“I Shall See God” Job 19:23-27
Poof! A genie appears and asks what is you greatest wish. If you could have anything at all, what would you ask for? Job’s friends thought Job‘s greatest desire should be a return to physical and financial prosperity. They continually exhorted him, “Job, repent of your sin and God will return the blessings that you lost.” But Job’s view in his suffering was quite different from that of his “so-called” friends. Above all else Job said, “I want to see God.”
Theologians call this the “beatific vision,”– to see God as He is. Moses also desired this above all things. Remember his spiritual audacity in Exodus 33? “So the LORD said to Moses, ‘I will also do this thing that you have spoken; for you have found grace in My sight, and I know you by name.’18And he said, ‘Please, show me Your glory.’” God responded to Moses saying no man could not see the face of God and live. Still, the LORD did show the hinder parts of His glory.
Job wanted a permanent record made of his assertion. Verses 23-24 say, “Oh, that my words were written! Oh, that they were inscribed in a book that they were engraved on a rock with an iron pen and lead, forever.” Clearly Job had thought about this declaration and believed it to be very significant for his day and for future generations.
To understand Job’s proclamation we need to know a little about Job’s life. Chapters one and two tell us how Job lost his wealth, his family, and finally his health. In short, Job lost almost everything. He did not lose his faith in God.
We cannot understand Job without the glimpse the writer gives us of a conversation that took place in heaven. In Job 1 we evesdrop on a conversation between God and Satan, “Then the Lord said to Satan, ‘Have you considered My servant Job, that there is none like him on the earth, a blameless and upright man, one who fears God and shuns evil?’ So Satan answered the Lord and said, ‘Does Job fear God for nothing? Have You not made a hedge around him, around his household, and around all that he has on every side? You have blessed the work of his hands, and his possessions have increased in the land. But now, stretch out Your hand and touch all that he has, and he will surely curse You to Your face!’ And the Lord said to Satan, ‘Behold, all that he has is in your power; only do not lay a hand on his person.’ So Satan went out from the presence of the Lord.” This then is the challenge of the book. Satan says, if God does not uniquely bless Job, he will curse God to His face. God is proving through Job’s reaction to his adversity that this is not true.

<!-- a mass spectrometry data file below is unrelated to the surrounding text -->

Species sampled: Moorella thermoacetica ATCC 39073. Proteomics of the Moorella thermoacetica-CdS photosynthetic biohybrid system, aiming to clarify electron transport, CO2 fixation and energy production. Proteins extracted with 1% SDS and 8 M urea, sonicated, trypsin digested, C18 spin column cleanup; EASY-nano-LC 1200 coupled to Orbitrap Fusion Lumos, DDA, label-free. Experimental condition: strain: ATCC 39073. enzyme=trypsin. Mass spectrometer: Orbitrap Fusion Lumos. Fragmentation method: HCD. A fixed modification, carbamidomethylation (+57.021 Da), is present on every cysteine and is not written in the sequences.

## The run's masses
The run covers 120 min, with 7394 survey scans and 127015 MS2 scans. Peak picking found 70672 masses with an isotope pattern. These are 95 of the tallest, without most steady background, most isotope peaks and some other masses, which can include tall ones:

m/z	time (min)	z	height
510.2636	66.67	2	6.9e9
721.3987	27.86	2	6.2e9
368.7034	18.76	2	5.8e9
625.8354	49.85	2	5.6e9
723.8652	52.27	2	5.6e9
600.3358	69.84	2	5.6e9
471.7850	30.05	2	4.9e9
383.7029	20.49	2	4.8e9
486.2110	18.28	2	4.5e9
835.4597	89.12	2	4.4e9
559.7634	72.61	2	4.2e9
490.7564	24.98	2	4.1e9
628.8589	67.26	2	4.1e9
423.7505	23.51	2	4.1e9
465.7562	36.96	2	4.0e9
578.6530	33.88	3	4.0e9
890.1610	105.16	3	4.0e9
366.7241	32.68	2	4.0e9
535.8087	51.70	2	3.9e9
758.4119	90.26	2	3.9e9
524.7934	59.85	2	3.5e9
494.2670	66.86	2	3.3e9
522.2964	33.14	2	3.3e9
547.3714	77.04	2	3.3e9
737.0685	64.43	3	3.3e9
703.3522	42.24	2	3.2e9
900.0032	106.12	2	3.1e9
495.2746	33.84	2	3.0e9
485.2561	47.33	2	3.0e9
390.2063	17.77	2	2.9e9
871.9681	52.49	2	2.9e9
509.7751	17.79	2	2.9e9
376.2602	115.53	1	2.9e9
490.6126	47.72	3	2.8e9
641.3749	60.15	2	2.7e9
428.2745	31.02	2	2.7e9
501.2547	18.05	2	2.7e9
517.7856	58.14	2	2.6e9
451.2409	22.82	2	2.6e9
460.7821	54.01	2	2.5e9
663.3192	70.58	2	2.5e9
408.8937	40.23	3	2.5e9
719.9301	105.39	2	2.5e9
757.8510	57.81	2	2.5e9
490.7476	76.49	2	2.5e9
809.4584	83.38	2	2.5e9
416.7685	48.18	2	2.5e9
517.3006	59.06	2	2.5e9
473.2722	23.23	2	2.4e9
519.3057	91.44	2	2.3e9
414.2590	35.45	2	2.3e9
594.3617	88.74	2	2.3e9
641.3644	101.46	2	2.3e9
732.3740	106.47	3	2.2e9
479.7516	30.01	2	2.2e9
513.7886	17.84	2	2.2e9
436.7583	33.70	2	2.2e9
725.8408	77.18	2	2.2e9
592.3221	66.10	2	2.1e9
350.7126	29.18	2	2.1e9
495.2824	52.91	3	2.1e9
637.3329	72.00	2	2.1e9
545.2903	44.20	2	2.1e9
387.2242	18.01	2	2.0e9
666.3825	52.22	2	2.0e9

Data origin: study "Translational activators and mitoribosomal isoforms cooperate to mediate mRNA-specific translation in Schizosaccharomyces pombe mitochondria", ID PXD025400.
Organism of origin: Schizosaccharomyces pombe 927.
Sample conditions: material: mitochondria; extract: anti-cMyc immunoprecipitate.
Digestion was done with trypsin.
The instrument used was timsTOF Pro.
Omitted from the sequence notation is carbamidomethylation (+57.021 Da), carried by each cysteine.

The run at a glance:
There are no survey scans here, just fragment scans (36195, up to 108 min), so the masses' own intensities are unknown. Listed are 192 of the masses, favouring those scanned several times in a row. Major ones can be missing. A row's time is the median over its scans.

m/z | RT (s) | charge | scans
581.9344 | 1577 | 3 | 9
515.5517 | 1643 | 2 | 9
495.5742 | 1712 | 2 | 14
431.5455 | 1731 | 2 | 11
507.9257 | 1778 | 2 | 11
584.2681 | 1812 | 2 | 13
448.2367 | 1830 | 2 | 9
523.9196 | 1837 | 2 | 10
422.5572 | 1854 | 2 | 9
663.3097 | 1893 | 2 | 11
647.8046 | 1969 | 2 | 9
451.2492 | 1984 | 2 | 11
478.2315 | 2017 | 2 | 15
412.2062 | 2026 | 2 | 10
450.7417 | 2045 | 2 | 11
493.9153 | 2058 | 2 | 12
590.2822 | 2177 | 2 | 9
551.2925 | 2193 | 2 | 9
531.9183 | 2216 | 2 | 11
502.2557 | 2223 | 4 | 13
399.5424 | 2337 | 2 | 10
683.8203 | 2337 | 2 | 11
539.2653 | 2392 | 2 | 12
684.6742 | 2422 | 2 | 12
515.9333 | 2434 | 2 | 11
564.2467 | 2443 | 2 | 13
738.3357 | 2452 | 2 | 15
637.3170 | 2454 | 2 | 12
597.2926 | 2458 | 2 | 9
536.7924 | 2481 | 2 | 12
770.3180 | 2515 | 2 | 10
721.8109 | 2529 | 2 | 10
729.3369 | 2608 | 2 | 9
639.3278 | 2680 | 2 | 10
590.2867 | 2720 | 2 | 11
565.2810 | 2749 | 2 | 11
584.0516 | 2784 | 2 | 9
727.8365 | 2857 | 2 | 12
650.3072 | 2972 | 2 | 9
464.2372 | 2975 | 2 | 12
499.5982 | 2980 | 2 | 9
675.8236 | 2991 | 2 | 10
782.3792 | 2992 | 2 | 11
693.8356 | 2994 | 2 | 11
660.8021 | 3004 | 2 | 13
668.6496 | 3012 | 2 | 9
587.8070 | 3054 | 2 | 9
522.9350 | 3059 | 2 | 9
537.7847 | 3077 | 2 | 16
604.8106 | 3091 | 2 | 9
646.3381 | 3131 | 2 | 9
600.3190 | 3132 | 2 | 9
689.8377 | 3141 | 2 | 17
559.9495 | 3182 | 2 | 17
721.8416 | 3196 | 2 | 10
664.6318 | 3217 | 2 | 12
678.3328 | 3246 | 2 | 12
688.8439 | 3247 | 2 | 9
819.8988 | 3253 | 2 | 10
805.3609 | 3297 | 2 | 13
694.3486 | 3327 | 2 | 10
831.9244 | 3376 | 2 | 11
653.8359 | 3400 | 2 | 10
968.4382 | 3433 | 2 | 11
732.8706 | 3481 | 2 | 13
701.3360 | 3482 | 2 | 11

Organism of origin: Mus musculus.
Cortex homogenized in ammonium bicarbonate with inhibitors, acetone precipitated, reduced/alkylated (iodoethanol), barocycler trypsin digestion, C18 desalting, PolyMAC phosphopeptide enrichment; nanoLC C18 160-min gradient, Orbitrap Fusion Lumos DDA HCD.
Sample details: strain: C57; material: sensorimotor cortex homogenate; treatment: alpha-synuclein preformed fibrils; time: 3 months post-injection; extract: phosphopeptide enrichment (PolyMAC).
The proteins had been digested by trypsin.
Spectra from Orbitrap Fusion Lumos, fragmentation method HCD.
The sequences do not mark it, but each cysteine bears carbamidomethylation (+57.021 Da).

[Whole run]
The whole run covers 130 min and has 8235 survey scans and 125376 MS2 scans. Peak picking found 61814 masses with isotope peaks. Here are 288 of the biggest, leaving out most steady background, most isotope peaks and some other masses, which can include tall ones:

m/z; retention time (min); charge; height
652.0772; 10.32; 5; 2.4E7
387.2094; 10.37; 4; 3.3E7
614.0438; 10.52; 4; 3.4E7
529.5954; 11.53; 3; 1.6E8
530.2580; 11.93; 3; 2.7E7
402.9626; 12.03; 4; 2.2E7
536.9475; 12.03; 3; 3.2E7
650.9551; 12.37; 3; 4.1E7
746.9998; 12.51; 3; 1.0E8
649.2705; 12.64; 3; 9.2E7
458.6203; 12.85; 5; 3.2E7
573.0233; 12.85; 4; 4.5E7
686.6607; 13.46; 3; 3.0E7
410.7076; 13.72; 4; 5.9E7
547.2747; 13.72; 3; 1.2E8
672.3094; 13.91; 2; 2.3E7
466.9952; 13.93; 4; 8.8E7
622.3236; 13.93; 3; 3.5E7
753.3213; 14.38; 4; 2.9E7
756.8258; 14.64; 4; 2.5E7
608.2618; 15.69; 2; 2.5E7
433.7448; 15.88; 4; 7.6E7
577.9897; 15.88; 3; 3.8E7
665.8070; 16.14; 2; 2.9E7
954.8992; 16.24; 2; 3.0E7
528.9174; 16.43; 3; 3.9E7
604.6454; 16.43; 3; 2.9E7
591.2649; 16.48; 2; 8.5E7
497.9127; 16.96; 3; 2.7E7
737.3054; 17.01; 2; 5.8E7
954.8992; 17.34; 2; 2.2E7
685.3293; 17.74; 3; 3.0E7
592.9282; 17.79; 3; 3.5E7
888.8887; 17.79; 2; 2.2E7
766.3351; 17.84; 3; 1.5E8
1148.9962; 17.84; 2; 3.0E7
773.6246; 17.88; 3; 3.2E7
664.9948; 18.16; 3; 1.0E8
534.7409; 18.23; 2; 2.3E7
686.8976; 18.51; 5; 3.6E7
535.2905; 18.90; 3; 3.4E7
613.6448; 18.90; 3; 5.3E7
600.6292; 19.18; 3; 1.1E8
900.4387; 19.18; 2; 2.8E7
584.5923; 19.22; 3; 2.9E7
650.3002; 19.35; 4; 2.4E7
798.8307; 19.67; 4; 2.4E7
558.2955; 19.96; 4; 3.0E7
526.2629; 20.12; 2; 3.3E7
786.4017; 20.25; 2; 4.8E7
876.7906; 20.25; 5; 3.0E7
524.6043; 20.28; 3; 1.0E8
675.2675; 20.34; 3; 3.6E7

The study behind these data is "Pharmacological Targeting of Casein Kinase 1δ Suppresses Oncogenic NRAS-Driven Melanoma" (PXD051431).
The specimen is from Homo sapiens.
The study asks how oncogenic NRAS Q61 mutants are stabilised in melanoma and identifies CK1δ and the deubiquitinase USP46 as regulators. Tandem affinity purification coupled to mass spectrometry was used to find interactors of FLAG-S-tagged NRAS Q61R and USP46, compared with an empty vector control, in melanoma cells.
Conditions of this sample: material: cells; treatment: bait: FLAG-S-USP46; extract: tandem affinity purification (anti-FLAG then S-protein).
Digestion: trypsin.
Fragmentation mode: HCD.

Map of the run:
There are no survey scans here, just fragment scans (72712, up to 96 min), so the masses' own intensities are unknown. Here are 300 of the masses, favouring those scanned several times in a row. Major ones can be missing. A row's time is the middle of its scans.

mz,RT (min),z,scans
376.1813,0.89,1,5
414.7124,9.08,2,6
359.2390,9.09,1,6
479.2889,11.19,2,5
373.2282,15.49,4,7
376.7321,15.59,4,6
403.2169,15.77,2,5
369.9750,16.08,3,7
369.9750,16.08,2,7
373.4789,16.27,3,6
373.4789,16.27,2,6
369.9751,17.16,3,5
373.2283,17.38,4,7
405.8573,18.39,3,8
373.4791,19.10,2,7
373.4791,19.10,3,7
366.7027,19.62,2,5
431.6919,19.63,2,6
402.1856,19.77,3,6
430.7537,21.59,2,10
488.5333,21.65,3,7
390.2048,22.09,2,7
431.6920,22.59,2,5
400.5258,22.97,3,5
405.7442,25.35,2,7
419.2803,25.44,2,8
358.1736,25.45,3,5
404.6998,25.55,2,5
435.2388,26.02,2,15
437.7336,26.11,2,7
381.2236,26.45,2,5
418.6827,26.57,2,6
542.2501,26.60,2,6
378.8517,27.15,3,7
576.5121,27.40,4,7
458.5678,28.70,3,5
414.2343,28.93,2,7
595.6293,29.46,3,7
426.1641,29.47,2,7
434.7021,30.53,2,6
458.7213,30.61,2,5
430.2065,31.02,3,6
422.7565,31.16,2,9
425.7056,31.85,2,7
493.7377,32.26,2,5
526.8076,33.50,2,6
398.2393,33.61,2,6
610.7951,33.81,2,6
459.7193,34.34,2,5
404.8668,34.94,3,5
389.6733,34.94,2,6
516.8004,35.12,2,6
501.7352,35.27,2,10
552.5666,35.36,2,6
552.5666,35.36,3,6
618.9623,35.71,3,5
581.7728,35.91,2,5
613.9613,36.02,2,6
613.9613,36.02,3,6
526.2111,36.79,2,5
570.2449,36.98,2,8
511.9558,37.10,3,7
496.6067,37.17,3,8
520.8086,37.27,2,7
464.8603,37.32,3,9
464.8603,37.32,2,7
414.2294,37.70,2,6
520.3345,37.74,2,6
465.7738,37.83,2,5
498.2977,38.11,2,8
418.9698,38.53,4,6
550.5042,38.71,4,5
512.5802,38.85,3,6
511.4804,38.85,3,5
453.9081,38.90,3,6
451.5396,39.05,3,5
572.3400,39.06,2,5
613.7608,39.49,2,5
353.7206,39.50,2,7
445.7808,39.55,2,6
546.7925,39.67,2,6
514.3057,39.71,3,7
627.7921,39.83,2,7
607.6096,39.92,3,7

Along the trip through the valley of the shadow of death in his life, Job made some very significant statements about his faith in God. For example, in Job 9:32-35, Job wished for an arbiter, an intercessor, a mediator, who could lay his hand on both Job and God This would require the mediator to be both God and man. “He is not a man, as I am that I may answer Him and that we should go to court together. Nor is there any mediator between us, who may lay his hand on us both. Let Him take His rod away from me, and do not let dread of Him terrify me. Then I would speak and not fear Him, But it is not so with me.” This anticipates 1 Timothy 2:5-6, “For there is one God and one Mediator between God and men, the Man Christ Jesus, who gave Himself a ransom for all, to be testified in due time.”